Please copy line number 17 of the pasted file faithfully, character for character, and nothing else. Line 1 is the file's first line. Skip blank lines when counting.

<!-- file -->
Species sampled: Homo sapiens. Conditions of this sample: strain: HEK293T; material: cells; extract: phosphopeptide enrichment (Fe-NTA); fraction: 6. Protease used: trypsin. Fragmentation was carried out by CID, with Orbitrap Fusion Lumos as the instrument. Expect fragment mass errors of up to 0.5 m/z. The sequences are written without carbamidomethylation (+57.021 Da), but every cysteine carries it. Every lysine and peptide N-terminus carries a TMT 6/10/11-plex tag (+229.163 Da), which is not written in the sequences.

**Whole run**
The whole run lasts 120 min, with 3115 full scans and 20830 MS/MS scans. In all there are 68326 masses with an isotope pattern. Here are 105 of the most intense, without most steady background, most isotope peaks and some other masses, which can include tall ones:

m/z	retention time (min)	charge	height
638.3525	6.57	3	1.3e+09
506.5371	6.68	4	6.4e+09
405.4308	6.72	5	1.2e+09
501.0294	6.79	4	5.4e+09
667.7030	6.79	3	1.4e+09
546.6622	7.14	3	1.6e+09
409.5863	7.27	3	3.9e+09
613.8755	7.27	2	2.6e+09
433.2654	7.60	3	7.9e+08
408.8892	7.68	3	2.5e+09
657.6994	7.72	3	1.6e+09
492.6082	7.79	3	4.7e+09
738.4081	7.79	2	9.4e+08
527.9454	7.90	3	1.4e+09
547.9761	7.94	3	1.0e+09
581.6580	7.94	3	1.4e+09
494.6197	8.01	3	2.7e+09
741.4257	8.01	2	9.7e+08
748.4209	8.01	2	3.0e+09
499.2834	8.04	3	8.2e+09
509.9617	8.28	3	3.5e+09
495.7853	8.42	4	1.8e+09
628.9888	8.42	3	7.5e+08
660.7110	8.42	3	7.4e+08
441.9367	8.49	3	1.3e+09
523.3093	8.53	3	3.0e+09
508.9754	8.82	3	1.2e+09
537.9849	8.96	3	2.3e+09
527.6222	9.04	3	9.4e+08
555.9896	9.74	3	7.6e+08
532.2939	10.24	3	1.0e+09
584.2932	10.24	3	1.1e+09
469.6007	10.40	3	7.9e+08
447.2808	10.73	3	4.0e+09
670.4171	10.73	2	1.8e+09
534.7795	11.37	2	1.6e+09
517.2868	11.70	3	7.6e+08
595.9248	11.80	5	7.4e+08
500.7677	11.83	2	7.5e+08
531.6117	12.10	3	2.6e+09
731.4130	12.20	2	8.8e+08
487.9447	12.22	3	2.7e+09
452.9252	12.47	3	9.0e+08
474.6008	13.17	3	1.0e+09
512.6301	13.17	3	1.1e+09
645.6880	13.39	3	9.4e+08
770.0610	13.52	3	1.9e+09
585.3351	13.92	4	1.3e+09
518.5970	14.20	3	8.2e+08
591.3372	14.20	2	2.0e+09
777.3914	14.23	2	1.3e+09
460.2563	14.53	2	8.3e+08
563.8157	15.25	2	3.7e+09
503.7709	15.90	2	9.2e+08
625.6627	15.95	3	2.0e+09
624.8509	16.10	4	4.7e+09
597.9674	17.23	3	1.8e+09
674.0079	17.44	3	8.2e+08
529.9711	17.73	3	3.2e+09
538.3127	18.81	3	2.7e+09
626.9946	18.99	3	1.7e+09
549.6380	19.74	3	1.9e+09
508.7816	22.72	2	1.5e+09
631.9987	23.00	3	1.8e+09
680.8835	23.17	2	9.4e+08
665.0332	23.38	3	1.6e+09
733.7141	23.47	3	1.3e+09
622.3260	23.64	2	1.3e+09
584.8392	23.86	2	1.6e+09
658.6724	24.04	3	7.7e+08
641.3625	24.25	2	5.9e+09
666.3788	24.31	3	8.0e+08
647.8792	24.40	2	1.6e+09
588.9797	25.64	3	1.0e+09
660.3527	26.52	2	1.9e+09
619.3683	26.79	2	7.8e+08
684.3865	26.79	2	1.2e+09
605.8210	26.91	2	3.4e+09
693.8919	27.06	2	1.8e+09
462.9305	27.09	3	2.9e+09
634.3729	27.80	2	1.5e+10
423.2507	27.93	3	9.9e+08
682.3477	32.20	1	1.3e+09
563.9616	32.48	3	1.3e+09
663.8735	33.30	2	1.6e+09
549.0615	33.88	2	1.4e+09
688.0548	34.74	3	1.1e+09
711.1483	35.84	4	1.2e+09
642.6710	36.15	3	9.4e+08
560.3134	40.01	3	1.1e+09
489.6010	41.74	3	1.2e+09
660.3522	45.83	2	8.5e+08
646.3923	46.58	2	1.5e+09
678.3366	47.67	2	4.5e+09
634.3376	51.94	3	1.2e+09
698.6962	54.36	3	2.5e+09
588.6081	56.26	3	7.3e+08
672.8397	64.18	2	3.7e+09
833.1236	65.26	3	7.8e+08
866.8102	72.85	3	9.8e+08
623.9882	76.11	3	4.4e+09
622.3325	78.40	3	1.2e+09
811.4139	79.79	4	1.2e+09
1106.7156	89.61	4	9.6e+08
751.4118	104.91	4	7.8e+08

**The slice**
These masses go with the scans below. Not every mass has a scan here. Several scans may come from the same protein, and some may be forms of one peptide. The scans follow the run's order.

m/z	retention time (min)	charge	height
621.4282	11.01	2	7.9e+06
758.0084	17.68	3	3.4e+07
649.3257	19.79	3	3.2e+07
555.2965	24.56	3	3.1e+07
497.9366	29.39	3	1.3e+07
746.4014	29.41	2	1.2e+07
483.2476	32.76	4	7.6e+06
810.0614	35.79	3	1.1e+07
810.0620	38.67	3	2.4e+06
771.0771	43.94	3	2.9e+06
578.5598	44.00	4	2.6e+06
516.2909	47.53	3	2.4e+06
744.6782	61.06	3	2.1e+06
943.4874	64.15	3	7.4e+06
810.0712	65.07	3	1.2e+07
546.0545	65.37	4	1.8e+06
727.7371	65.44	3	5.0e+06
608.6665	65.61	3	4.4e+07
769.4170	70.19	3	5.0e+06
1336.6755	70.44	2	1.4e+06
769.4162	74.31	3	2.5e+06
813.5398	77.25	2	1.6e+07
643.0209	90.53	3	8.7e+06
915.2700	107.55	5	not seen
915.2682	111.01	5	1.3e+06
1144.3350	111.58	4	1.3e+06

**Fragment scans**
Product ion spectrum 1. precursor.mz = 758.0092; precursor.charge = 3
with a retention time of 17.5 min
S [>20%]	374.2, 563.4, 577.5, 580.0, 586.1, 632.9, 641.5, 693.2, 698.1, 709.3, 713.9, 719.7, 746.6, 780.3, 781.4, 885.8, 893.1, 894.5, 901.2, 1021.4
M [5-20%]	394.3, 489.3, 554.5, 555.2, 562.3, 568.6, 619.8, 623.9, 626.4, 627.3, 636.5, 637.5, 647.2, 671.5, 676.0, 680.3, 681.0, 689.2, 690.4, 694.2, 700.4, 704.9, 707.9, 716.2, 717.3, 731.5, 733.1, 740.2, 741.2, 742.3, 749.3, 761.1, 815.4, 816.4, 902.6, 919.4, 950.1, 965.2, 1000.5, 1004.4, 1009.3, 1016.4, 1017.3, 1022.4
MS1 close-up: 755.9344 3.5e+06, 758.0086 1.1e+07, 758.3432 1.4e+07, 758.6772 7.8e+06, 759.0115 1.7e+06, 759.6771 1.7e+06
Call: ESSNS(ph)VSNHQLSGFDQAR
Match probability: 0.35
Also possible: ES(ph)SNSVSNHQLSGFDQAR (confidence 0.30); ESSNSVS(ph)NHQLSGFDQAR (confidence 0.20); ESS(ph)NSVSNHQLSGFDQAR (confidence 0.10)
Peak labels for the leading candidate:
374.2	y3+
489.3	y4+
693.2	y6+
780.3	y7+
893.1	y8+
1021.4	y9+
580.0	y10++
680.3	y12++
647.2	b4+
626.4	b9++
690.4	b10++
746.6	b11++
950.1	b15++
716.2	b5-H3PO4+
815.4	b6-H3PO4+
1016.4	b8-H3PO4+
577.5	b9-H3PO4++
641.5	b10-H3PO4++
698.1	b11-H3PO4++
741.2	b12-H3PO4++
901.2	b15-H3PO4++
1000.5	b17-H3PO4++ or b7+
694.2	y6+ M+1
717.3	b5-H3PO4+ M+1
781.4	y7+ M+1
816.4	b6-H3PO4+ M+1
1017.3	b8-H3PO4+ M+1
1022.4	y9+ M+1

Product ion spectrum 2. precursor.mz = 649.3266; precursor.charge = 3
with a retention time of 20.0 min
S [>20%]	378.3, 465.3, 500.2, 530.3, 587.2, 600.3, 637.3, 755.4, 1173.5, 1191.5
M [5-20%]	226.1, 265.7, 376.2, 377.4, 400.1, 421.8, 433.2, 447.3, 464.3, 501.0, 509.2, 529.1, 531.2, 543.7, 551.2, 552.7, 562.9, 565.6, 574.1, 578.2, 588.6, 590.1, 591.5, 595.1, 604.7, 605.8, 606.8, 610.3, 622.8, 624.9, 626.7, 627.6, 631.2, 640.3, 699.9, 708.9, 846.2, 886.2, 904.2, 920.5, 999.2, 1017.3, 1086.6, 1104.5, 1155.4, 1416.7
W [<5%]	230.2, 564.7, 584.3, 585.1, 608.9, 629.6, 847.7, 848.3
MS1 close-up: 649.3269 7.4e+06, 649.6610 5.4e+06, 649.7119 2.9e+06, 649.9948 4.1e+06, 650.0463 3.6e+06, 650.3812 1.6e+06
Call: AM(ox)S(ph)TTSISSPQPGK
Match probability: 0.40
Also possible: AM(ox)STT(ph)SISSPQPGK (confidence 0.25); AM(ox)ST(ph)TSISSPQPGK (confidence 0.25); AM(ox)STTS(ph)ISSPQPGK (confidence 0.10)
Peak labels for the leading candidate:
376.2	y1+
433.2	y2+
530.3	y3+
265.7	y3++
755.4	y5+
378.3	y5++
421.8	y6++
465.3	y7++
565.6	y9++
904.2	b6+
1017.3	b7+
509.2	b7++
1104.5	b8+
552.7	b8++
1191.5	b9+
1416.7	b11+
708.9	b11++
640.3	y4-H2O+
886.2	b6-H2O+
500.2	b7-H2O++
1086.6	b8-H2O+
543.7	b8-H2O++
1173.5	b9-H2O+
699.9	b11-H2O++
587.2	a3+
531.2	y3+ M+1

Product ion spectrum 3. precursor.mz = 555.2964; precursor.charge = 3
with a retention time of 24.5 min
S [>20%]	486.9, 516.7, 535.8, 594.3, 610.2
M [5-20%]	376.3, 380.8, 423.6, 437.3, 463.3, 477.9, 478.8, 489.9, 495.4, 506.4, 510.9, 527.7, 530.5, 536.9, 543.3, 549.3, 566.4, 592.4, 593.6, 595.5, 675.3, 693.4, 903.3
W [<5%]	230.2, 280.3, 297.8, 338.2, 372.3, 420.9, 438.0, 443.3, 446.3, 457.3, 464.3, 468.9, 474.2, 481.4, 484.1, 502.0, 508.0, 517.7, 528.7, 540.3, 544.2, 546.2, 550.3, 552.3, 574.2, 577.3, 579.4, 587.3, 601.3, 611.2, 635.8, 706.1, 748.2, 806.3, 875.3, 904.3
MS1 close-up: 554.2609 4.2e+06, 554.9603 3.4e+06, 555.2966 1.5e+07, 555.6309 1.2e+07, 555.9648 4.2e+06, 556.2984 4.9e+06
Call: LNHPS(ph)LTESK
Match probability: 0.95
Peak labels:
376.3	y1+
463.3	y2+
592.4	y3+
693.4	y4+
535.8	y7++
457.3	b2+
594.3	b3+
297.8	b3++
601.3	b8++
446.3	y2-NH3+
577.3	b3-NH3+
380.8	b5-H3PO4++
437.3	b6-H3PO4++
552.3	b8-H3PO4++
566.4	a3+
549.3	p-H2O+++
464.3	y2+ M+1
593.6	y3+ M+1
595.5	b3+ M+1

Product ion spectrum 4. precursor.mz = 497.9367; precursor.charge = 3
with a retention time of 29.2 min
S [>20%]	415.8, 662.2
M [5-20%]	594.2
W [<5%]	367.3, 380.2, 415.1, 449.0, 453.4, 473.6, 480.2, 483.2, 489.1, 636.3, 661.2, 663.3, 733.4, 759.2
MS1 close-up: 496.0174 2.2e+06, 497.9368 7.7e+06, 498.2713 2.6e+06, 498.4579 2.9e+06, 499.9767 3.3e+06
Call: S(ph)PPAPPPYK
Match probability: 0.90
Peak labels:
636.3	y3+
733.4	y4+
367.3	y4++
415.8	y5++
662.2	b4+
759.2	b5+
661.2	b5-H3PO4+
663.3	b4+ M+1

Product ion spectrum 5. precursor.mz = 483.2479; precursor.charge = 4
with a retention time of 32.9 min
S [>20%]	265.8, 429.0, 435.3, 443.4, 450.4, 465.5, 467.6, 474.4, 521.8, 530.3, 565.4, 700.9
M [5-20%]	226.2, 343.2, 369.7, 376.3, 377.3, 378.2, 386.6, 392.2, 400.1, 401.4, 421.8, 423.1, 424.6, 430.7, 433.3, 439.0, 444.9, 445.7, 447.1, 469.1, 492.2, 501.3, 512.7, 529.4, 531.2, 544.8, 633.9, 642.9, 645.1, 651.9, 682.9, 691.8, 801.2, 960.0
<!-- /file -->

738.4081	7.79	2	9.4e+08